The assessor is responsible for discovering, listing, and valuing all real property according to the laws of the State of New York. Real property is defined as land and all things attached to the land.
The assessor is responsible to the individual property owner to ensure that the value is proper so that the owner pays no more than their fair share of property tax. The assessor is further responsible to all the people to ensure that no property escapes the assessment process or is under-assessed and that no property owner receives unauthorized preferential treatment.
The assessor does not establish tax rates or decide how much tax is to be paid. The assessor's duty is to establish as accurately, appropriately and equitably as possible, the market value of your property.
Assessed Values vs. Tax Rates
The following article is reprinted with the permission of the International Association of Assessing Officers.
Pretend for a moment that the assessor’s estimation of the value of your property is the highest price you would be allowed to accept if you sold. If that were so, you would be much more concerned about the accuracy of the valuation than the effect on your tax bill.
If you can keep pretending, you will have the right framework for your discussion with the assessor. You will both be clearly focused on determining if the value of your property has been accurately estimated. You will be able to think about the problem more clearly and understand if and how the assessor's office is at fault.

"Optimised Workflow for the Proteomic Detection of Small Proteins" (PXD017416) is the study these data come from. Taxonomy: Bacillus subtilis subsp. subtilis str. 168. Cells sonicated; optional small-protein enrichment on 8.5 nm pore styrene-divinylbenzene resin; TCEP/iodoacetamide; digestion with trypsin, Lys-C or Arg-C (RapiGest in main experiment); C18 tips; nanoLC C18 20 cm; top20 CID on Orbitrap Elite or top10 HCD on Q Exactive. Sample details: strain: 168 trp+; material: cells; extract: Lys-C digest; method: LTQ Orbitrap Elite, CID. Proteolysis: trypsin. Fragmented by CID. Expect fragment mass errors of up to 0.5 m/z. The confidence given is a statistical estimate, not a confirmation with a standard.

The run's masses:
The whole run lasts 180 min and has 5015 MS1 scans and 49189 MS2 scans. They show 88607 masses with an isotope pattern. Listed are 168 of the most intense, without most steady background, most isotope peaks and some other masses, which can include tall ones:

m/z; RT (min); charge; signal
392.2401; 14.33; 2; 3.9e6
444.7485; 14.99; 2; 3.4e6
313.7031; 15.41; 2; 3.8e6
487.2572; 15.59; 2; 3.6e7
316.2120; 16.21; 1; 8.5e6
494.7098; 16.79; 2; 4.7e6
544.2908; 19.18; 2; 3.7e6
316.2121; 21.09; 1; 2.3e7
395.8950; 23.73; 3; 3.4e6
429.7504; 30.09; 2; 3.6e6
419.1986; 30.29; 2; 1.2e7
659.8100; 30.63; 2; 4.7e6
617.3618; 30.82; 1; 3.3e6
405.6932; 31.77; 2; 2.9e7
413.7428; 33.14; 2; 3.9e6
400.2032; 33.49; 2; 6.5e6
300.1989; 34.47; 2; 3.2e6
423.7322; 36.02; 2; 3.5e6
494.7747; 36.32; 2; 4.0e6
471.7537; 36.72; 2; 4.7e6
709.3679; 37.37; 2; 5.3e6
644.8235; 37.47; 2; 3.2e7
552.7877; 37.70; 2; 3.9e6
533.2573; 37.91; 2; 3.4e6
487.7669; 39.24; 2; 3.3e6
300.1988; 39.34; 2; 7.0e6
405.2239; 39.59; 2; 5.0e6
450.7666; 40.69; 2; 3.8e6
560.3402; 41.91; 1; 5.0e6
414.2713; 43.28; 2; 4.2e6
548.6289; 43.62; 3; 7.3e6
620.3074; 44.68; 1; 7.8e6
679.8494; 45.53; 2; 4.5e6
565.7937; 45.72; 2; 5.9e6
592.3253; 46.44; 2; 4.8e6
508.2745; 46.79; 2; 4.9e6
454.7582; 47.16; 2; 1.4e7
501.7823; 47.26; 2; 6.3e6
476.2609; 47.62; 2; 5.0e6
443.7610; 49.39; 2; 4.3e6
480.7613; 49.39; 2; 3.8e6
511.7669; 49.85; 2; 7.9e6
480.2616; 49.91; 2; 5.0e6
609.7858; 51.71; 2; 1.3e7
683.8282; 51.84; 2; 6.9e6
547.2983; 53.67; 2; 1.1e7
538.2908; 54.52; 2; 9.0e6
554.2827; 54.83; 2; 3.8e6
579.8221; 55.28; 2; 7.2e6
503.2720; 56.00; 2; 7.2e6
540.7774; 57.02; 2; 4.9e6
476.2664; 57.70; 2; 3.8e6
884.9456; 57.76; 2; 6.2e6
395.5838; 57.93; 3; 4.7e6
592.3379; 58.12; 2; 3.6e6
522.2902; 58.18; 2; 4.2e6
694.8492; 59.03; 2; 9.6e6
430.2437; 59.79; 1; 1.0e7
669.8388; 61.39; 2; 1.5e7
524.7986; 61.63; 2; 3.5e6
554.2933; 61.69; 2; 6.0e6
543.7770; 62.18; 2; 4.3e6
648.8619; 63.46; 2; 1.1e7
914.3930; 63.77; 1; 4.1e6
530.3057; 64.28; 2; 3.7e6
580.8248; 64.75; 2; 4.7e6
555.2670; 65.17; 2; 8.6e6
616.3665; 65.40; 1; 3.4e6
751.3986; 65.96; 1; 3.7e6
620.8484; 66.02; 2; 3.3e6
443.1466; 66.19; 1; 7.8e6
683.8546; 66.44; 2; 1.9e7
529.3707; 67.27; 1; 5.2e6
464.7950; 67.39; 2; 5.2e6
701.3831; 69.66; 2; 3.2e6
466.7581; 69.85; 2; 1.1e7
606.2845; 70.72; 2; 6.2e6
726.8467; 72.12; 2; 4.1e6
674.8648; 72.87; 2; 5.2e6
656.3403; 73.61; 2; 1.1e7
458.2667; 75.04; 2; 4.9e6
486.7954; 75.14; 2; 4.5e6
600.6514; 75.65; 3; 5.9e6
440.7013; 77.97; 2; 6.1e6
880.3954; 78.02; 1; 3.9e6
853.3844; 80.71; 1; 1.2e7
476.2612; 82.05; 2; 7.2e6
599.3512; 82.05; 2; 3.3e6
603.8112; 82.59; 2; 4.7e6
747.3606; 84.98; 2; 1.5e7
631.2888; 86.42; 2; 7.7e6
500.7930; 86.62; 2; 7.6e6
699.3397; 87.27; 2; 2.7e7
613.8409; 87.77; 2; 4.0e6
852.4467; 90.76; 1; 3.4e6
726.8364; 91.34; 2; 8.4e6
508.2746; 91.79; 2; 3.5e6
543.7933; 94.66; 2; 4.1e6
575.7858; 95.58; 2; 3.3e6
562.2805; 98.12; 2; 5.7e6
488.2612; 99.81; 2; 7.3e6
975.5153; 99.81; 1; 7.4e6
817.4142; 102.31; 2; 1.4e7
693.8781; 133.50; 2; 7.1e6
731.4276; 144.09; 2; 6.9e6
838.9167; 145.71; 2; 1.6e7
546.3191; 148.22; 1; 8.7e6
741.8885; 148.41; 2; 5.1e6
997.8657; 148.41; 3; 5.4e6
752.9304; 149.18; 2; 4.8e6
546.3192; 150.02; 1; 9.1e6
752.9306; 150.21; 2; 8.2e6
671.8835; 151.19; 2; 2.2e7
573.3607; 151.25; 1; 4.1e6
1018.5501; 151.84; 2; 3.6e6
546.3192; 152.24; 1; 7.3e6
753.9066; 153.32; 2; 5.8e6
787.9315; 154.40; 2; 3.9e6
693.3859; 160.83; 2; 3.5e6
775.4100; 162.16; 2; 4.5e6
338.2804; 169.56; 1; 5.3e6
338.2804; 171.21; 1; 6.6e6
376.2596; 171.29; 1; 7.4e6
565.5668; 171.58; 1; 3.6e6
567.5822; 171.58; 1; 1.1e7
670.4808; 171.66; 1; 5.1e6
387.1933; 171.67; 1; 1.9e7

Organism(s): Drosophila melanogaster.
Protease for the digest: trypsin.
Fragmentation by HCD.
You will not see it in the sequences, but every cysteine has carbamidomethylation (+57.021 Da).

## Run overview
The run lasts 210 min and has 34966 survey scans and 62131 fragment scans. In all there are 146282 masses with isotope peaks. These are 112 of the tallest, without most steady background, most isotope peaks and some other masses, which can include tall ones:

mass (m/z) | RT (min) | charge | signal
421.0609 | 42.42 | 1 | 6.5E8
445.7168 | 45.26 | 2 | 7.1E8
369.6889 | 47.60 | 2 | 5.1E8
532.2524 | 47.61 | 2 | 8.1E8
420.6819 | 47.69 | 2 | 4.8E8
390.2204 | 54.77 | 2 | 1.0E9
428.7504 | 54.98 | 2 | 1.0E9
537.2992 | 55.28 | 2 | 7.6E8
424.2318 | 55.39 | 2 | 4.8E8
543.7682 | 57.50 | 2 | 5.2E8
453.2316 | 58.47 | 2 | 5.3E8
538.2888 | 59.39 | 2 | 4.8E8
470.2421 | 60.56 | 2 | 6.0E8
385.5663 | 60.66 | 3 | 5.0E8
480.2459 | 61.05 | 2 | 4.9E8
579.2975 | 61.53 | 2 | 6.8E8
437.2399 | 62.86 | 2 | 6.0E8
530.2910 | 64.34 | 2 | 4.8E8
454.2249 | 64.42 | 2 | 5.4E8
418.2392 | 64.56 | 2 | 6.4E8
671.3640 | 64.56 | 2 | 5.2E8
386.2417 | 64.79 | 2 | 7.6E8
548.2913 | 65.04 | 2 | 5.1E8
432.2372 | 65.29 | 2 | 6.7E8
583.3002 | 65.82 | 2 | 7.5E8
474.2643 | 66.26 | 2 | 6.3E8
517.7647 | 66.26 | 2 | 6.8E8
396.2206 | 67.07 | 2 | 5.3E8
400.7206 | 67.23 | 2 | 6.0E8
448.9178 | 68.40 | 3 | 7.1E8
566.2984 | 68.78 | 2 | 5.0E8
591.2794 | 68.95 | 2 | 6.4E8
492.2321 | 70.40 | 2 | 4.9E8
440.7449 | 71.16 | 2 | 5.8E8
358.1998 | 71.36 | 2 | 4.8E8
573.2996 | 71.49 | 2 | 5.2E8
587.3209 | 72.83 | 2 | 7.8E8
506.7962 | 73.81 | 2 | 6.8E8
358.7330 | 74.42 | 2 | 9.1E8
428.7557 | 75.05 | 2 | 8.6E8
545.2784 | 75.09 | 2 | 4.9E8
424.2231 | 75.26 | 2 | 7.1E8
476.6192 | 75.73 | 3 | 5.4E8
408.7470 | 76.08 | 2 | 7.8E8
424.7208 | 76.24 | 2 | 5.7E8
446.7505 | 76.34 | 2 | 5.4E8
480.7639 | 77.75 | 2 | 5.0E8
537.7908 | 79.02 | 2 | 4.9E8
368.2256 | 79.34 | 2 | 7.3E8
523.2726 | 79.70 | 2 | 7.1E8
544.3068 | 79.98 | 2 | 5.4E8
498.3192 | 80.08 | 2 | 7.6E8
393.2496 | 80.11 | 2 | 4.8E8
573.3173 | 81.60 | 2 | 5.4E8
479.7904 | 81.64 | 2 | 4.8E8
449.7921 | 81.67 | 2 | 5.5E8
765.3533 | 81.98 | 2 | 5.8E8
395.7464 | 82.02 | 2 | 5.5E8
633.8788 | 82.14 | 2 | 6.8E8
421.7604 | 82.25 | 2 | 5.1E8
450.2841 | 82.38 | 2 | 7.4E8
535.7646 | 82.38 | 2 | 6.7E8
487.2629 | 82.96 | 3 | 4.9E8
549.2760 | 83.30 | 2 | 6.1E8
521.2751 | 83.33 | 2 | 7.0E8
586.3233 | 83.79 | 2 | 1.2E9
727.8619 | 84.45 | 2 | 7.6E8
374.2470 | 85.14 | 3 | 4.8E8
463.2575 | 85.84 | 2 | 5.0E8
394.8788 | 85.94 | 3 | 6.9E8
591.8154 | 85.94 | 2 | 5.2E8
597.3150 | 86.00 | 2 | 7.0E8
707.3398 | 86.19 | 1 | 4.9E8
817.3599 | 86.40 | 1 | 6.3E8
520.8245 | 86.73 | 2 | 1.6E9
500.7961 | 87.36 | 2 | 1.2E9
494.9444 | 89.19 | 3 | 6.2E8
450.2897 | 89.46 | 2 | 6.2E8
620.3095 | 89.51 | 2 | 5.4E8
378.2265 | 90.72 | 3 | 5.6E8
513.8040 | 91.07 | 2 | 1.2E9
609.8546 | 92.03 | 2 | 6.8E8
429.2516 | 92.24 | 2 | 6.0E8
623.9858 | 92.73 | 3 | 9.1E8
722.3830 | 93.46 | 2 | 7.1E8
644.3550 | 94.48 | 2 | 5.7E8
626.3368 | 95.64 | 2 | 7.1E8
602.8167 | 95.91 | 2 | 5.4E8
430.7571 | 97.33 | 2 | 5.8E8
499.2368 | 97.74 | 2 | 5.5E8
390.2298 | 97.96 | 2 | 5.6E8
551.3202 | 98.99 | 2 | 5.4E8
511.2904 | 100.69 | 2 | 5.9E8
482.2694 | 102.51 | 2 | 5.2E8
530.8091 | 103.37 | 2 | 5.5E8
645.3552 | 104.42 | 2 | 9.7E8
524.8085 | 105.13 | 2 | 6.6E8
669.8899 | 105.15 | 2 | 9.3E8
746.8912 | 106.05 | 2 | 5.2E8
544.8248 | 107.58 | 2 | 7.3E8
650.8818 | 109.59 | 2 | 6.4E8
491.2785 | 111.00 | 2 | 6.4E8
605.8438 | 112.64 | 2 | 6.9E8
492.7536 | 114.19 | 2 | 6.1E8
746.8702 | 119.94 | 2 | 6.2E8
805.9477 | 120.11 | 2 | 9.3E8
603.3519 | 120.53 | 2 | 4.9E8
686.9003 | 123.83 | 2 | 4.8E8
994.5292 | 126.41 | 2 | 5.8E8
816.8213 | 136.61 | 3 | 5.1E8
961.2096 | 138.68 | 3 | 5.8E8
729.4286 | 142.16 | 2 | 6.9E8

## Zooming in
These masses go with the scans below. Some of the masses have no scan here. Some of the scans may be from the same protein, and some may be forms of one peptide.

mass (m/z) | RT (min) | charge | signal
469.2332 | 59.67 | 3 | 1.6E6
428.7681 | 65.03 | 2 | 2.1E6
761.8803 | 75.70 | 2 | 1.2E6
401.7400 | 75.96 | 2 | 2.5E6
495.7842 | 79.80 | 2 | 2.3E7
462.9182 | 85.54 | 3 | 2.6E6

You may still be angry about the size of your tax bill. To mount an effective protest against high property taxes, you need to concentrate your efforts on the town council, school board or whoever creates budgets and sets tax rates. These officials determine how much money the property tax has to raise each year.
The tax rate is the relationship between the amount of taxes to be raised and the tax base. The tax rate is calculated by dividing the tax base (the total assessed value of all taxable property in the jurisdiction) into the amount of tax that must be raised. For example, if the total assessed value is $100 million, and the amount of tax to be raised is $1 million, the tax rate is 1 percent. If the total assessed value doubles, and the amount of tax to be raised stays at $1 million, the tax drops to .5 percent. In this case, if your property has increased in value; your tax may remain the same. However, if assessed value doubles to $200 million and the tax rate stays at 1 percent, the amount to be collected in taxes doubles $2 million. In this case, if your property has increased in value, you will probably pay more tax.
If officials claim they are not raising taxes because the tax rate remains the same, the taxpayer should be wary. The question to ask officials is how much total assessed value has changed. If the total assessed value has risen, then a tax increase has been ”enacted” even though the tax rate remains the same.
The next question to ask is whether increased cost of services justifies increased taxes. You may decide that you are willing to pay more taxes for an improved school system or better police or fire protection. These are complex questions that must be addressed to the appropriate officials-not to the assessor.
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Mark A. Minoia